ABSTRACT: Interleukin-33 (IL-33) is thought to be released during cellular death as an alarming cytokine during the acute phase of disease, but its regulation in vivo is poorly understood. We investigated the expression of IL-33 in two mouse models of acute hepatitis by administering either carbon tetrachloride (CCl(4) ) or concanavalin A (ConA). IL-33 was overexpressed in both models but with a stronger induction in ConA-induced hepatitis. IL-33 was weakly expressed in vascular and sinusoidal endothelial cells from normal liver and was clearly induced in CCl(4) -treated mice. Surprisingly, we found that hepatocytes strongly expressed IL-33 exclusively in the ConA model. CD1d knock-out mice, which are deficient in NKT cells and resistant to ConA-induced hepatitis, no longer expressed IL-33 in hepatocytes following ConA administration. Interestingly, invariant NKT (iNKT) cells adoptively transferred into ConA-treated CD1d KO mouse restored IL-33 expression in hepatocytes. This strongly suggests that NKT cells are responsible for the induction of IL-33 in hepatocytes.
    Full-text · Article · Aug 2011 · European Journal of Immunology
  • Source
    [Show abstract] [Hide abstract]
    ABSTRACT: A cryosection of the liver taken from a mouse treated with concanavalin A to induce acute hepatitis features on this issue's cover; the section is stained with Hoechst, Texas red-phalloidin and anti-mIL-33 goat IgG/Cy5-conjugated secondary antibody, identifying the nuclei in blue, F-actin filaments in orange and IL-33-expressing cells in green respectively. The image is taken from the article by Arshad et al. (pp. 2341-2349) in which the induction of IL-33 expression in hepatocytes in concanavalin A-induced hepatitis is suggested to be driven by NKT cells.
    Preview · Article · Aug 2011 · European Journal of Immunology
  • Source
    [Show abstract] [Hide abstract]
    ABSTRACT: IL-33, a novel IL-1 family member, is crucially expressed and involved in pulmonary diseases, but its regulation in viral diseases such as influenza A virus (IAV) remains unclear. This study aimed to characterize the expression and release of IL-33 in lungs of IAV-infected mice in vivo and in murine respiratory epithelial cells (MLE-15) in vitro. Our results provide evidence of up-regulation of IL-33 mRNA in IAV-infected murine lungs, compared with noninfected control mice. The overexpression of IL-33 was positively correlated with a significant increase in mRNA encoding the proinflammatory cytokines TNF-α, IFN-γ, IL-1β, and IL-6, and was also associated with an increase in IFN-β mRNA. A profound overexpression of IL-33 protein was evident in IAV-infected murine lungs and bronchoalveolar lavages of influenza-infected mice, compared with low concentrations in naive lungs in vivo. Immunolocalization highlighted the cellular expression of IL-33 in alveolar epithelial and endothelial cells, along with increased infiltrate cells in virus-infected lungs. Further in vitro experiments showed an induction of IL-33 transcript-in MLE-15 cells and human epithelial cells (A549) infected with different strains of IAV in comparison with noninfected cells. In conclusion, our findings evidenced a profound expression of IL-33 in lungs during both in vivo and in vitro IAV infections, suggesting a role for IL-33 in virus-induced lung infections.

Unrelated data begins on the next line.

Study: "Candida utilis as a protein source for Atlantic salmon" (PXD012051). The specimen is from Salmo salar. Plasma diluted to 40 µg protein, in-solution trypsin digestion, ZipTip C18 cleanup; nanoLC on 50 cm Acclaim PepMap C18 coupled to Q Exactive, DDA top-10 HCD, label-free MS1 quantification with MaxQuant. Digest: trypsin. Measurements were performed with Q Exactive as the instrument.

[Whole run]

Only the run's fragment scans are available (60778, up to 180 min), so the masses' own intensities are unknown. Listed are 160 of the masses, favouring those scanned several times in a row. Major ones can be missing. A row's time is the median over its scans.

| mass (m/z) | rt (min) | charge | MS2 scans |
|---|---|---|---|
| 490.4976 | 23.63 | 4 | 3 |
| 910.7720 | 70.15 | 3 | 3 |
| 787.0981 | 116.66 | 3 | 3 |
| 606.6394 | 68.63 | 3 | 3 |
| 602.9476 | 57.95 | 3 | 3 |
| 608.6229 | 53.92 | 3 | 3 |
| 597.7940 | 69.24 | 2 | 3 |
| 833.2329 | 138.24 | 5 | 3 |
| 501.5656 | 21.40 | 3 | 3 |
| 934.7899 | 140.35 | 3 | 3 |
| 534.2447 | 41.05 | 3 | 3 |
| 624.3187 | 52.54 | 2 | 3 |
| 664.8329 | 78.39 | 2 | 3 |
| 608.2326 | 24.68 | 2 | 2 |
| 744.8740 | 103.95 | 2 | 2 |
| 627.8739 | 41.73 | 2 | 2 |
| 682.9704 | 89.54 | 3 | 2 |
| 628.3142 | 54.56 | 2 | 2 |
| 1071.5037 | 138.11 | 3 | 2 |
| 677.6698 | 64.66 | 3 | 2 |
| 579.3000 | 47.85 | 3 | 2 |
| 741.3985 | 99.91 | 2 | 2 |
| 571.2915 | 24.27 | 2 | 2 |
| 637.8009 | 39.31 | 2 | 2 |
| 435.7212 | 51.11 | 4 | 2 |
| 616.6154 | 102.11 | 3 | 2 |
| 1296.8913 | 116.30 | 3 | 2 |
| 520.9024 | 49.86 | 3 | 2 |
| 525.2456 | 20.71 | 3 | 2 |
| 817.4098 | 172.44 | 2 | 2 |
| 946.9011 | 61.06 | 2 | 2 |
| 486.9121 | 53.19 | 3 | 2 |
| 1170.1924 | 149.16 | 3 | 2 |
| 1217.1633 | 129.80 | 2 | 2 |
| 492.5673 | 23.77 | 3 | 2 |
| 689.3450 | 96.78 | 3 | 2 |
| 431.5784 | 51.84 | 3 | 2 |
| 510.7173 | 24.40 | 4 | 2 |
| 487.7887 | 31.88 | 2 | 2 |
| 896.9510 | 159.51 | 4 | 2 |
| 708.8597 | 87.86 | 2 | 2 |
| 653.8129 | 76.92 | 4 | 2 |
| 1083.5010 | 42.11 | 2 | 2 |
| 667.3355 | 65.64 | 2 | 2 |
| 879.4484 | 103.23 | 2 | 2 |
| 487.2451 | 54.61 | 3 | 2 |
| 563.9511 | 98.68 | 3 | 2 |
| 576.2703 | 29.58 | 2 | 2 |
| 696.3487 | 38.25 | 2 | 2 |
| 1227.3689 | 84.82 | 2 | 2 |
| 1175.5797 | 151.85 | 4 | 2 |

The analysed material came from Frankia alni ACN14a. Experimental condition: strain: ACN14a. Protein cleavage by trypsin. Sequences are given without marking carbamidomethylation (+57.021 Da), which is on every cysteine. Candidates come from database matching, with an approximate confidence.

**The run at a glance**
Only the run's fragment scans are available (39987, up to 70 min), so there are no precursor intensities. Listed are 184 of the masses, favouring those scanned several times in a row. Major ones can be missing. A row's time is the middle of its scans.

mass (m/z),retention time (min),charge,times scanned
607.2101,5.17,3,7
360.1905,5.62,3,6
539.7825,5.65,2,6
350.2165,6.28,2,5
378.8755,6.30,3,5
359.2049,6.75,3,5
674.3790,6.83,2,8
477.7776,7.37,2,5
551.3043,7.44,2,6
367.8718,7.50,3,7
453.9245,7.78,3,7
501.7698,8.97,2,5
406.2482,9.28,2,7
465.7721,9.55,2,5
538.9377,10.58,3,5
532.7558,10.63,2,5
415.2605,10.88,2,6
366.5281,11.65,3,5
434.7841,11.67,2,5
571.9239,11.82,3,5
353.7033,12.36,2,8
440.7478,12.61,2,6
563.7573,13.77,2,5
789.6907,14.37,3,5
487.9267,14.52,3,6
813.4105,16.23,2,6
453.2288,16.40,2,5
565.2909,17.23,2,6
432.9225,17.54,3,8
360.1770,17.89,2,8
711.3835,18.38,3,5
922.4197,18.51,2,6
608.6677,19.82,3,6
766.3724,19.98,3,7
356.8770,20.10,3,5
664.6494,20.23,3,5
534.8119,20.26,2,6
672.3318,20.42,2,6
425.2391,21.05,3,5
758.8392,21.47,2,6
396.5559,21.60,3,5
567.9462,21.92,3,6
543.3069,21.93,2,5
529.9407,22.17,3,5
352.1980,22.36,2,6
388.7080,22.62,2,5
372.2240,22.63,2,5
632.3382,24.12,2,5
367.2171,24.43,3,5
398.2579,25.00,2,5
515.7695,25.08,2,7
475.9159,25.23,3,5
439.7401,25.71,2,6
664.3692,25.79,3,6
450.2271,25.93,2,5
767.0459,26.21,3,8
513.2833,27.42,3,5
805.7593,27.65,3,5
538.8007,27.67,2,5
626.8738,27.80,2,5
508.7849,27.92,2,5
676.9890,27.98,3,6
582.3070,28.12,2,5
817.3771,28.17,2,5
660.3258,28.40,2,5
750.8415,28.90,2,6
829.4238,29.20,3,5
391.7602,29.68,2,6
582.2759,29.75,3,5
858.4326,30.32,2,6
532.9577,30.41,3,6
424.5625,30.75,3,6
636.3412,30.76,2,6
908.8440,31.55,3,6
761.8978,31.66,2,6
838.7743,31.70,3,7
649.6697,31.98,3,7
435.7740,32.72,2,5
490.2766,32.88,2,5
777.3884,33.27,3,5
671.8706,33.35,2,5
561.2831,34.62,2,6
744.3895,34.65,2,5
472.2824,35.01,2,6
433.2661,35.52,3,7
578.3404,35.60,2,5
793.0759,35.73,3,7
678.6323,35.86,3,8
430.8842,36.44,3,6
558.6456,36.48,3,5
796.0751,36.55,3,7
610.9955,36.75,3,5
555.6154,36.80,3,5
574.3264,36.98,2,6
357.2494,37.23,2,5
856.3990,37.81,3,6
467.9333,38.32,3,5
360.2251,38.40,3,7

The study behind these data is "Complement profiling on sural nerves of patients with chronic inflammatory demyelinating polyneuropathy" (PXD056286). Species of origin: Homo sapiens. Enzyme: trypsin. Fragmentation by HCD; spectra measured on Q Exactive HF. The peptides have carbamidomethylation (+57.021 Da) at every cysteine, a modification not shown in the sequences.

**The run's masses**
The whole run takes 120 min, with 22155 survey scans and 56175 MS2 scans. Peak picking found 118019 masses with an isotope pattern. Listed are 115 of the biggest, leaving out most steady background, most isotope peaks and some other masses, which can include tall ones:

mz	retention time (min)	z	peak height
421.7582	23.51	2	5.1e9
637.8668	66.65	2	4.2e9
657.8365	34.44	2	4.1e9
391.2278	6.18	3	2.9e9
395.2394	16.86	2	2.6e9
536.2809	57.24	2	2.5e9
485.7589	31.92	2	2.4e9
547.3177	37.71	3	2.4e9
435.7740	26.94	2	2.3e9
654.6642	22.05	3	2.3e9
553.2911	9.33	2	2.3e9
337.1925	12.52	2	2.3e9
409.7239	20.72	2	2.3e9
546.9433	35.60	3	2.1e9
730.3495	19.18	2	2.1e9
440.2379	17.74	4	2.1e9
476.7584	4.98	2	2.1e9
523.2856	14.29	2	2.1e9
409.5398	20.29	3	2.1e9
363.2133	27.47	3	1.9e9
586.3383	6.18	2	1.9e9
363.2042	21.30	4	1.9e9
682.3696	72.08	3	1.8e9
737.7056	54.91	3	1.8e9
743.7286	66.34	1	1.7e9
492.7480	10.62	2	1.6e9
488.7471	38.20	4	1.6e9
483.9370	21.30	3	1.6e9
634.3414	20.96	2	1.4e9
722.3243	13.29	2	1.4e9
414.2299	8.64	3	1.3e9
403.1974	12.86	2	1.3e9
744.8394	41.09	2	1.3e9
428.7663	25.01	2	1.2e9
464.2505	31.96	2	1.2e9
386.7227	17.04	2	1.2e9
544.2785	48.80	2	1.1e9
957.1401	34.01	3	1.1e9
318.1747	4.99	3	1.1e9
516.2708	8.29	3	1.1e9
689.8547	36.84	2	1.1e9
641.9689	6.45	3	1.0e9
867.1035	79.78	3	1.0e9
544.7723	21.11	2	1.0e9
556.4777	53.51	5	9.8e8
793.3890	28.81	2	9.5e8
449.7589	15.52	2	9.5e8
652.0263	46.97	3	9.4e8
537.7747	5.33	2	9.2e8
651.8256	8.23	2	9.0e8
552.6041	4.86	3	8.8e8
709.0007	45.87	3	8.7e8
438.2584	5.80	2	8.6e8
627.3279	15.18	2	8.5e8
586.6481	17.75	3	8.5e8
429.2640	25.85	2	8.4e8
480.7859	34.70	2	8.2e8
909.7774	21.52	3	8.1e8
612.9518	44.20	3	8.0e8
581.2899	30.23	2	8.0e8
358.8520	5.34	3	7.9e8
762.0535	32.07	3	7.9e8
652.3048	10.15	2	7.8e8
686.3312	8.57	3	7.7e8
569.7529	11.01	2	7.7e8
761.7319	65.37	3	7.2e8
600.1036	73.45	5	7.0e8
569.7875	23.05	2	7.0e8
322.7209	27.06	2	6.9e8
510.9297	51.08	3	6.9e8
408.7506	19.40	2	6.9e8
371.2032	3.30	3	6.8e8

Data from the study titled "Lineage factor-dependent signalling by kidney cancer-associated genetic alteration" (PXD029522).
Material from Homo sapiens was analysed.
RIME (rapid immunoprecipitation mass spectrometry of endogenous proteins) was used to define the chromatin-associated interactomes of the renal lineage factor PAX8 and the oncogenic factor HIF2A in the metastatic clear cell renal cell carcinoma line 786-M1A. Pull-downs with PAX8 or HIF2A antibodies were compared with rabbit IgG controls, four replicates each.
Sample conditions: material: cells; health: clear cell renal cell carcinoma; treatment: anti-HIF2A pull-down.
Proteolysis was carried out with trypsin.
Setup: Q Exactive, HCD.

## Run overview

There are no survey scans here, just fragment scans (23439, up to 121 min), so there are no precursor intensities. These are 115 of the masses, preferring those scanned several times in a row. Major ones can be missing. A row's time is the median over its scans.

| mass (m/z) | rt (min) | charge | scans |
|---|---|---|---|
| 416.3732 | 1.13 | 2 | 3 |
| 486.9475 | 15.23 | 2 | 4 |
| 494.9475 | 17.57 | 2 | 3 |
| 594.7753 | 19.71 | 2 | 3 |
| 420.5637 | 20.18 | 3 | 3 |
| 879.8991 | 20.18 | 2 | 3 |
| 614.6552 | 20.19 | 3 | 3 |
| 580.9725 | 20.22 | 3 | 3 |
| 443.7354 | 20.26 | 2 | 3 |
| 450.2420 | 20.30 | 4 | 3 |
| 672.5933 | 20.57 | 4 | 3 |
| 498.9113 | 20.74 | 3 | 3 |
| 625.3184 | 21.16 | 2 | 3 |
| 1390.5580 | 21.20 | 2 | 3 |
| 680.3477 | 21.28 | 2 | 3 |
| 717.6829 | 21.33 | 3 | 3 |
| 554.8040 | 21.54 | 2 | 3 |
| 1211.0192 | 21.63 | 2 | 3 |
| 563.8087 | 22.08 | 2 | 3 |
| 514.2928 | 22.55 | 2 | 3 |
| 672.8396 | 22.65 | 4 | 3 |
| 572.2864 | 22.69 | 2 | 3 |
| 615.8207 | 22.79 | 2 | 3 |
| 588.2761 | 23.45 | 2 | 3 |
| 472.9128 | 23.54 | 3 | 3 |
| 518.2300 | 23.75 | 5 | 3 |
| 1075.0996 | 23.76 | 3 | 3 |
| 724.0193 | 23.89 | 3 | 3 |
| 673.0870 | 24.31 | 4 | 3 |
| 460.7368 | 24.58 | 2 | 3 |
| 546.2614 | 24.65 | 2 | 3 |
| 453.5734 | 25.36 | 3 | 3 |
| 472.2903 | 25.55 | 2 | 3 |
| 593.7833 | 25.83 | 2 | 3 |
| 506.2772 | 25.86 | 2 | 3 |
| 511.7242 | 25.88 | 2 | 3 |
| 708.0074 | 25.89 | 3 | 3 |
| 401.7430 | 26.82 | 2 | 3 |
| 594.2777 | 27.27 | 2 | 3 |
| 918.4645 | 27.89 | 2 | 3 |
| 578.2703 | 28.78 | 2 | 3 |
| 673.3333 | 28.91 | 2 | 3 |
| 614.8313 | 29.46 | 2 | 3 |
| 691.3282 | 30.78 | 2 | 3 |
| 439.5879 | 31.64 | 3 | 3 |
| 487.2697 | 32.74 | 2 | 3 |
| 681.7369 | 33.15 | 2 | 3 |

Full-text · Article · Jun 2011 · American Journal of Respiratory Cell and Molecular Biology
  • [Show abstract] [Hide abstract]
    ABSTRACT: Ces dernières années, une nouvelle génération d’agents anticancéreux ciblant les cellules tumorales a été développée. Parmi ceux-ci, TRAIL induit l’apoptose des cellules tumorales tout en ayant peu d’effet sur les cellules normales. Néanmoins, d’autres types de mort cellulaire ont récemment été mis en évidence, comme la nécrose programmée. Or, le microenvironnement tumoral pourrait influencer le type de mort cellulaire induit par les agents anti-cancéreux. Ainsi, nous nous intéressons aux effets du pH extracellulaire (pHe), qui est plus acide dans les tissus tumoraux que dans les tissus sains, conséquence d’une activité glycolytique élevée. Notre équipe a montré que les cellules humaines cancéreuses coliques HT-29 et hépatiques HepG2 sont résistantes à l’apoptose induite par TRAIL à pHe physiologique (7,4), alors qu’un pHe acide (6,5) les sensibilise à TRAIL via une mort cellulaire de type « nécrose programmée », qui dépend des récepteurs TRAIL-R1 et TRAIL-R2 ainsi que du recrutement des kinases RIPK1 et RIPK3 au sein du complexe primaire DISC. D’autre part, nous avons mis en évidence que RIPK1 et TRAF-2, associées au sein d’un complexe cytoplasmique secondaire, induisent une forte activation de la voie NF-kB, impliquée dans la production de cytokines pro-inflammatoires (IL-8, CCL2). Enfin, nos derniers résultats montrent que l’activation de la protéine PARP-1, dépendante de RIPK1 et RIPK3, est responsable de la forte déplétion en ATP observée. La recherche des mécanismes moléculaires à l’origine de la nécrose induite par TRAIL à pH extracellulaire acide permettra sur le plan fondamental de mieux caractériser la «nécrose programmée» et sur le plan thérapeutique de définir de nouvelles cibles pouvant favoriser la mort des cellules cancéreuses humaines coliques et hépatiques résistantes à TRAIL. De plus, une meilleure connaissance des mécanismes moléculaires régulant la production des cytokines par les cellules nécrotiques permettra également de mieux contrôler la réponse inflammatoire associée à la nécrose.
    No preview · Conference Paper · Jan 2011

  • No preview · Article · Mar 2010

Publication Stats

202 Citations
73.82 Total Impact Points

Institutions

  • 2015
    • French Institute of Health and Medical Research
      Lutetia Parisorum, Île-de-France, France
    • Université de Rennes 2
      Roazhon, Brittany, France
  • 2011-2015
    • Université de Rennes 1
      • UMR S 1085 - Institut de recherche en santé, environnement et travail (IRSET)
      Roazhon, Brittany, France
  • 2013
    • Nuclear Institute for Agriculture and Biology
      Shah Faisalabad, Punjab, Pakistan
  • 2008-2013
    • University of Agriculture Faisalabad
      • Institute of Microbiology
      Shah Faisalabad, Punjab, Pakistan